I did it. Last week I began a week of reading and media deprivation lasting from Sunday evening to Sunday evening. I made it through the week. While the experiment yielded mixed results, it certainly made me aware of some of my habits and provided incentives to make some changes in how I spend my time.
Ignoring media inputs was difficult and I often had to consciously remind myself of what I was attempting — no reading books, newspapers, magazines; no reading online media, no radio and no TV — and that I had undertaken a week of deprivation to focus on my inner life processes. I wanted to pay attention to the present without the distractions of the external world.
The week was interesting. I learned quickly that external inputs are everywhere. I learned that I am addicted to CBC radio, that I have certain habits like reading in bed that are ingrained in my psyche, and that staying abreast of local, national and world events is part of my connection to the culture around me.
I confess that I did cheat a bit and peaked at a couple of emails. I also found myself opening a letter and looking through an investment report without even realizing that I was reading. It was an automatic and mindless reaction to the mail arriving. After that slip-up, I left all snail mail unopened for the week. I also nagged and cajoled my husband to tell me about interesting articles he was reading in the newspaper — especially about the crisis in Egypt and the snowstorm that hit most of Ontario last Wednesday.
So what were the benefits of ‘Cold Turkey’?
As I reflect on the week, it felt like a mini-retreat. My mind was clear. My concentration was better. I was able to completely focus on ‘the moment’ and on various projects because my brain was not multi-tasking. And every night I had vivid dreams that I could remember in the morning.
I became much more aware of my immediate environment, noticing small things around me — small things in the here and now. I listened to the quiet. On days when my husband was away, I found that I enjoyed the solitude of being in the house alone. I became mindful of the immediate experiences of the passing hours — sometimes slowly and sometimes in a flow where time did not matter.
The week offered a great opportunity to take stock of my life. I thought about the past six months since retirement, evaluated the highs and lows, and made mental notes of further changes I will make in the next six months. It was a week of thinking, remembering, planning and accepting.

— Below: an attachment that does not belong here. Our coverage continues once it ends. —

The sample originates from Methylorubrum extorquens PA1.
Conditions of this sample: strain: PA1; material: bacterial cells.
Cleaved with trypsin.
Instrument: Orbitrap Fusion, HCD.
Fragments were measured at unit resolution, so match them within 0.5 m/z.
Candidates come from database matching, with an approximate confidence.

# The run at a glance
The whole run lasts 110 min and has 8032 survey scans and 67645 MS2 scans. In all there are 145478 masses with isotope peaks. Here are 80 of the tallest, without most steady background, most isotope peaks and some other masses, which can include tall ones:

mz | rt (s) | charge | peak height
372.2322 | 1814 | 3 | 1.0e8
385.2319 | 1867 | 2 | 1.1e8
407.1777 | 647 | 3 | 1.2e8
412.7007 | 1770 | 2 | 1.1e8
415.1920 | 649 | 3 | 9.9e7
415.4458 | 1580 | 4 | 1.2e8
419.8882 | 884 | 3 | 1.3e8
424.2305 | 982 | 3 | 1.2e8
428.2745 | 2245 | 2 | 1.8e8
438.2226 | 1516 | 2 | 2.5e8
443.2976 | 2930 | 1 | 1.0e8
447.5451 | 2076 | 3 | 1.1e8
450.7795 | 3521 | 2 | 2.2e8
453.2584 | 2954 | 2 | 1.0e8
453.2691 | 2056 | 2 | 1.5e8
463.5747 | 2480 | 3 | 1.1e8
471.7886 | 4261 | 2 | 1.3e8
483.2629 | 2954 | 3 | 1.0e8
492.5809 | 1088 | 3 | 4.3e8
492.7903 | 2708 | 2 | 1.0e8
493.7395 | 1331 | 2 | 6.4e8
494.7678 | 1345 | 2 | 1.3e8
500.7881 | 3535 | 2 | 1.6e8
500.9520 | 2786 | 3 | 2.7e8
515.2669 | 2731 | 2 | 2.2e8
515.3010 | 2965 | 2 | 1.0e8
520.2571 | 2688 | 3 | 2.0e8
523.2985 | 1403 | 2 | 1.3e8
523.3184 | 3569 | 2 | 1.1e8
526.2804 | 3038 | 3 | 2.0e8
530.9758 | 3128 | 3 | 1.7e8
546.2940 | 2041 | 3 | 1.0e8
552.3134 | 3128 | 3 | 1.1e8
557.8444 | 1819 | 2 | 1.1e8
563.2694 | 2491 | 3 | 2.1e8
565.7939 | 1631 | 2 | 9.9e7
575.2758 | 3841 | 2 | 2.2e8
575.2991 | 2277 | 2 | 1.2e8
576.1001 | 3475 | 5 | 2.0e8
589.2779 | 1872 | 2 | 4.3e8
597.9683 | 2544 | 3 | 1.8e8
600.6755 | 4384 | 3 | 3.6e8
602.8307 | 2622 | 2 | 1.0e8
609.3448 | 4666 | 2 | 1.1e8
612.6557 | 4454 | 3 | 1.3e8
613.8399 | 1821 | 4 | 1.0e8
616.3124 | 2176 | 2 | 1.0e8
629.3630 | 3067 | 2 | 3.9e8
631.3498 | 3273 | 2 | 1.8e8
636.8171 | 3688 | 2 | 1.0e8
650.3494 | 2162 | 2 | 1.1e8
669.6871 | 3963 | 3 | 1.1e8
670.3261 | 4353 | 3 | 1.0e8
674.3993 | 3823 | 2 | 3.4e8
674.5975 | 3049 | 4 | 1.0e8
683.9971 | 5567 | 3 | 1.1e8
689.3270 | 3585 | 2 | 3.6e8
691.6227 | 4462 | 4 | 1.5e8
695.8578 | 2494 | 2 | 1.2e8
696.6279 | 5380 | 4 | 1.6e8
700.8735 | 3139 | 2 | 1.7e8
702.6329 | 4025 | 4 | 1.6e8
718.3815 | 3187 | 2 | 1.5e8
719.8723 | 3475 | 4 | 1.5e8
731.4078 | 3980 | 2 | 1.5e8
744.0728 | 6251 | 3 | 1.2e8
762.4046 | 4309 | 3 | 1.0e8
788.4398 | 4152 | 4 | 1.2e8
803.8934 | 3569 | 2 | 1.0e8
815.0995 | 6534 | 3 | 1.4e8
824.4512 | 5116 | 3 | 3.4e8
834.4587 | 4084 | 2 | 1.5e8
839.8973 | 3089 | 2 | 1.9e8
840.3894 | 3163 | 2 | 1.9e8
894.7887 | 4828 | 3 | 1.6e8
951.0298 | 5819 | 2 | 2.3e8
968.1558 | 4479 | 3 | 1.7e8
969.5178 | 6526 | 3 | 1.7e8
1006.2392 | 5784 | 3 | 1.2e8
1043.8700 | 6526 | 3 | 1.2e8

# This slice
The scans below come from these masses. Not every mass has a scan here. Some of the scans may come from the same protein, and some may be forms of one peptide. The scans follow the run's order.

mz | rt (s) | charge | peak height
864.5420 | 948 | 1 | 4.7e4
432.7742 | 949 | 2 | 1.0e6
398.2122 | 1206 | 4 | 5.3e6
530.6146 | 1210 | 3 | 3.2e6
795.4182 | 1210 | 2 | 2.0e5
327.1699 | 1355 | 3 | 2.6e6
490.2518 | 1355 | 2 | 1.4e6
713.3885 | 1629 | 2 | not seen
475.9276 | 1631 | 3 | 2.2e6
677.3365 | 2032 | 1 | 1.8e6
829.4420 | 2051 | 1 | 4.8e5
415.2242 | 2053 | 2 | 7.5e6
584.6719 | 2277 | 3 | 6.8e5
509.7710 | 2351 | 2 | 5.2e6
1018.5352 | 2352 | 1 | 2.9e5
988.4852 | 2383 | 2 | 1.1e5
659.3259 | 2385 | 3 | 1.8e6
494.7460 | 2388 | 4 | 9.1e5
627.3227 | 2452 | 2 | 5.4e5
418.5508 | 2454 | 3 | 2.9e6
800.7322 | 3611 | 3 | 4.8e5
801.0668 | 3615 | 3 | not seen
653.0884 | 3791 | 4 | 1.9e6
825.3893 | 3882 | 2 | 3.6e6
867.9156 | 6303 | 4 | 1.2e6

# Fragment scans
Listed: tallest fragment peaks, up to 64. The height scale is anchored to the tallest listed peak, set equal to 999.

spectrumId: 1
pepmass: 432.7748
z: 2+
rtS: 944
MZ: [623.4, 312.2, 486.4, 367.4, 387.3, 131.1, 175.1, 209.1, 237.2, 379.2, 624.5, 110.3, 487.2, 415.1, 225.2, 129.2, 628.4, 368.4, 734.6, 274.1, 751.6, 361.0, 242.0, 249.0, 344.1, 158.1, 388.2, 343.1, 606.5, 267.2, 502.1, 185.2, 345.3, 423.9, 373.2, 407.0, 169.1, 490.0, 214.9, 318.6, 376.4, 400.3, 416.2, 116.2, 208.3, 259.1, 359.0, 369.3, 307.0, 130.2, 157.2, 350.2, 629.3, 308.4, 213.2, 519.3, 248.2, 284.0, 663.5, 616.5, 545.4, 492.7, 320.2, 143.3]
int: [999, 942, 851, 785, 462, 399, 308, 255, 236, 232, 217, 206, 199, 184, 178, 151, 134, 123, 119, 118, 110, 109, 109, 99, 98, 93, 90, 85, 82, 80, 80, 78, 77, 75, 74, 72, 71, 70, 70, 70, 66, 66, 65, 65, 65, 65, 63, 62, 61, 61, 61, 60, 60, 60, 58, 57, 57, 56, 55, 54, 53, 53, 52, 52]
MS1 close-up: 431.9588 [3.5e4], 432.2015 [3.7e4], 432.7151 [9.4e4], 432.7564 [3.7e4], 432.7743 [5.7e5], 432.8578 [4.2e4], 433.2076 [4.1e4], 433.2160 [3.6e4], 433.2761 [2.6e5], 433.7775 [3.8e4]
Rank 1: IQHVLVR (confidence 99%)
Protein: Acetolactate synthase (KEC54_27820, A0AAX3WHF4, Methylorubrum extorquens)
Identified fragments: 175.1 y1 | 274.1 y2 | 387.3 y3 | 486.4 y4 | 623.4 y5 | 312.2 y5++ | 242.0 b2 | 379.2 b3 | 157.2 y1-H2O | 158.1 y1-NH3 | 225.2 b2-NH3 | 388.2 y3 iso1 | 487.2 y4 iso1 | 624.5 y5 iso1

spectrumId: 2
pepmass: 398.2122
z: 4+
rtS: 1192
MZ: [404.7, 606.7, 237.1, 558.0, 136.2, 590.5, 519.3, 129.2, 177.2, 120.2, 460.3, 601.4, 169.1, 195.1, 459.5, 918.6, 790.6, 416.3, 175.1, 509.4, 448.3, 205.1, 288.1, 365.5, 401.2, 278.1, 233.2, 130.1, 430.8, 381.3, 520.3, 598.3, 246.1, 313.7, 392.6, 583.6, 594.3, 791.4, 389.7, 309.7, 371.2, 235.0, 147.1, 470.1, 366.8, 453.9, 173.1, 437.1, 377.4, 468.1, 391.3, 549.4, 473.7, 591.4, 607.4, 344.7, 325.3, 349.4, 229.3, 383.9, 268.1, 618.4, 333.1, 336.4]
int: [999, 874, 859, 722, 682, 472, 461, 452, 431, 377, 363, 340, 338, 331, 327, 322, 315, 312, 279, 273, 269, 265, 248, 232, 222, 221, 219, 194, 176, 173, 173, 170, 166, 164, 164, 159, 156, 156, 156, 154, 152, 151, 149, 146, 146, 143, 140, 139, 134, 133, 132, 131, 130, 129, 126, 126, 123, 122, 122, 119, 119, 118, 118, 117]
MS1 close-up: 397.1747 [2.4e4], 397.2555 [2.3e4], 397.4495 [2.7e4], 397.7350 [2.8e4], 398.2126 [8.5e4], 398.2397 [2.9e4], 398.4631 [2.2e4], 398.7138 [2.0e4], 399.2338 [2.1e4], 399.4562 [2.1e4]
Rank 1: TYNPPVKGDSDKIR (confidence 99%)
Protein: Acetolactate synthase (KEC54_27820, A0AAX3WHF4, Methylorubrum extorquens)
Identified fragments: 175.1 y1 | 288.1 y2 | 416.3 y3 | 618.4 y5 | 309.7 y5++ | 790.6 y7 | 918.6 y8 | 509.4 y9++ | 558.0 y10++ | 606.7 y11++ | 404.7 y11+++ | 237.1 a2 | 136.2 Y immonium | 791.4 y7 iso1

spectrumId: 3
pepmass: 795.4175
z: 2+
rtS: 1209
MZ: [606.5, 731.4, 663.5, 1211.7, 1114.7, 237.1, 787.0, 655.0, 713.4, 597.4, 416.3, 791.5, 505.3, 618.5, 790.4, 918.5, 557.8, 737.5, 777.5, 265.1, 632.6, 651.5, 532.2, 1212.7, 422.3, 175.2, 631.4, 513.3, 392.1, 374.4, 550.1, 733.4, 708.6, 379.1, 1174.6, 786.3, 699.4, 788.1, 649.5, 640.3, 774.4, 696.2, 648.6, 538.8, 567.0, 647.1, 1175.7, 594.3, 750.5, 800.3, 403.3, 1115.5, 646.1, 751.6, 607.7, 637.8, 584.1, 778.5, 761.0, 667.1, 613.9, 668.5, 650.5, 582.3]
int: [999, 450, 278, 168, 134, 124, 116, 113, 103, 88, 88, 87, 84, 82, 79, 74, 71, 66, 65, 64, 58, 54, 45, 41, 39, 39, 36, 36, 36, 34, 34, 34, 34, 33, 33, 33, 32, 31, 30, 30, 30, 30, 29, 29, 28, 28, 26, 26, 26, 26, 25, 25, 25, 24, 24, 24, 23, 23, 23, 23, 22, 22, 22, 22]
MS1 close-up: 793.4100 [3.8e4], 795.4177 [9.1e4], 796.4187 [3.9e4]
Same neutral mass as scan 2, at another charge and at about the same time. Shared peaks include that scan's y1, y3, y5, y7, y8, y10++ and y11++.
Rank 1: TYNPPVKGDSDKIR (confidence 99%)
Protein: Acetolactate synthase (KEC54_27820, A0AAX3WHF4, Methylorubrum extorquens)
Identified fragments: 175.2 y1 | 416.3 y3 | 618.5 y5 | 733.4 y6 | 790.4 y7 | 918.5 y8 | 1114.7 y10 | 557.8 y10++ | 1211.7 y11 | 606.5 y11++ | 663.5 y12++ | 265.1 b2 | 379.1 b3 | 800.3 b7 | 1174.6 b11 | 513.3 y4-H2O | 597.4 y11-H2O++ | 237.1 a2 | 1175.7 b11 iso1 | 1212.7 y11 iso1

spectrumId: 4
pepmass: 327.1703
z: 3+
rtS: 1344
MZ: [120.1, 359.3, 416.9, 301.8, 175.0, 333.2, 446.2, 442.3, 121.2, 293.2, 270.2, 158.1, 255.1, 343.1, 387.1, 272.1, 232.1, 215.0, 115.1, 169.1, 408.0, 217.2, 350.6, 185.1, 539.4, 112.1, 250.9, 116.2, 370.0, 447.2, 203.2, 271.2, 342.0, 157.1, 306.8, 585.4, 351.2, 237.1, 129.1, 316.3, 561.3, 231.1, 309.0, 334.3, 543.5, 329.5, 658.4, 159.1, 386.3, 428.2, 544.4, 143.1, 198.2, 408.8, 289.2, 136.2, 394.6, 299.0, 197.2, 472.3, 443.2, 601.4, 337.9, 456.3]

To my surprise, I found myself more engaged in conversations with my husband without the distraction of a radio or television in the background. I listened more carefully to what he was telling me. When I was on the telephone with friends I was more engaged in the conversation. I also found several abandoned hobby projects when sorting through neglected drawers. To my surprise and delight I spent many hours on a long-forgotten embroidery project. I cooked every day. And I wrote — drafting several blog posts for future completion.
As the week ended, I was happy to re-engage with media and I spent most of Sunday night reading newspapers and magazines that had been stock-piled during the week while simultaneously catching bits of the super bowl game. And yes, I was aware that I was multi-tasking and happily distracted as I absorbed those events I had ‘missed’.
The week of media deprivation made me aware of many habits that I can modify or change to achieve islands of quiet in my life including how I try to focus on many activities at the same time — listening to TV or radio programs while reading or having a conversation without fully attending to either activity. It made me aware of the concept of mindfulness — living in the moment and paying attention to the present.
The week of deprivation also made me aware of the importance of staying connected with the world around me. Achieving a balance of moderate amounts of external input along with a healthy amount of quiet time or thinking time will be the ‘take away’ from this experiment.
I won’t repeat my experiment soon but I will be more conscious of the meaning of mindfulness. And I will try to retain awareness of how I allow habits, distractions and addictions to erode the experience of noticing things in the here and now. Living mindfully will always be a challenge — hopefully I won’t need drastic experiments to allow myself to enjoy the present without the constant distractions offered by the external environment.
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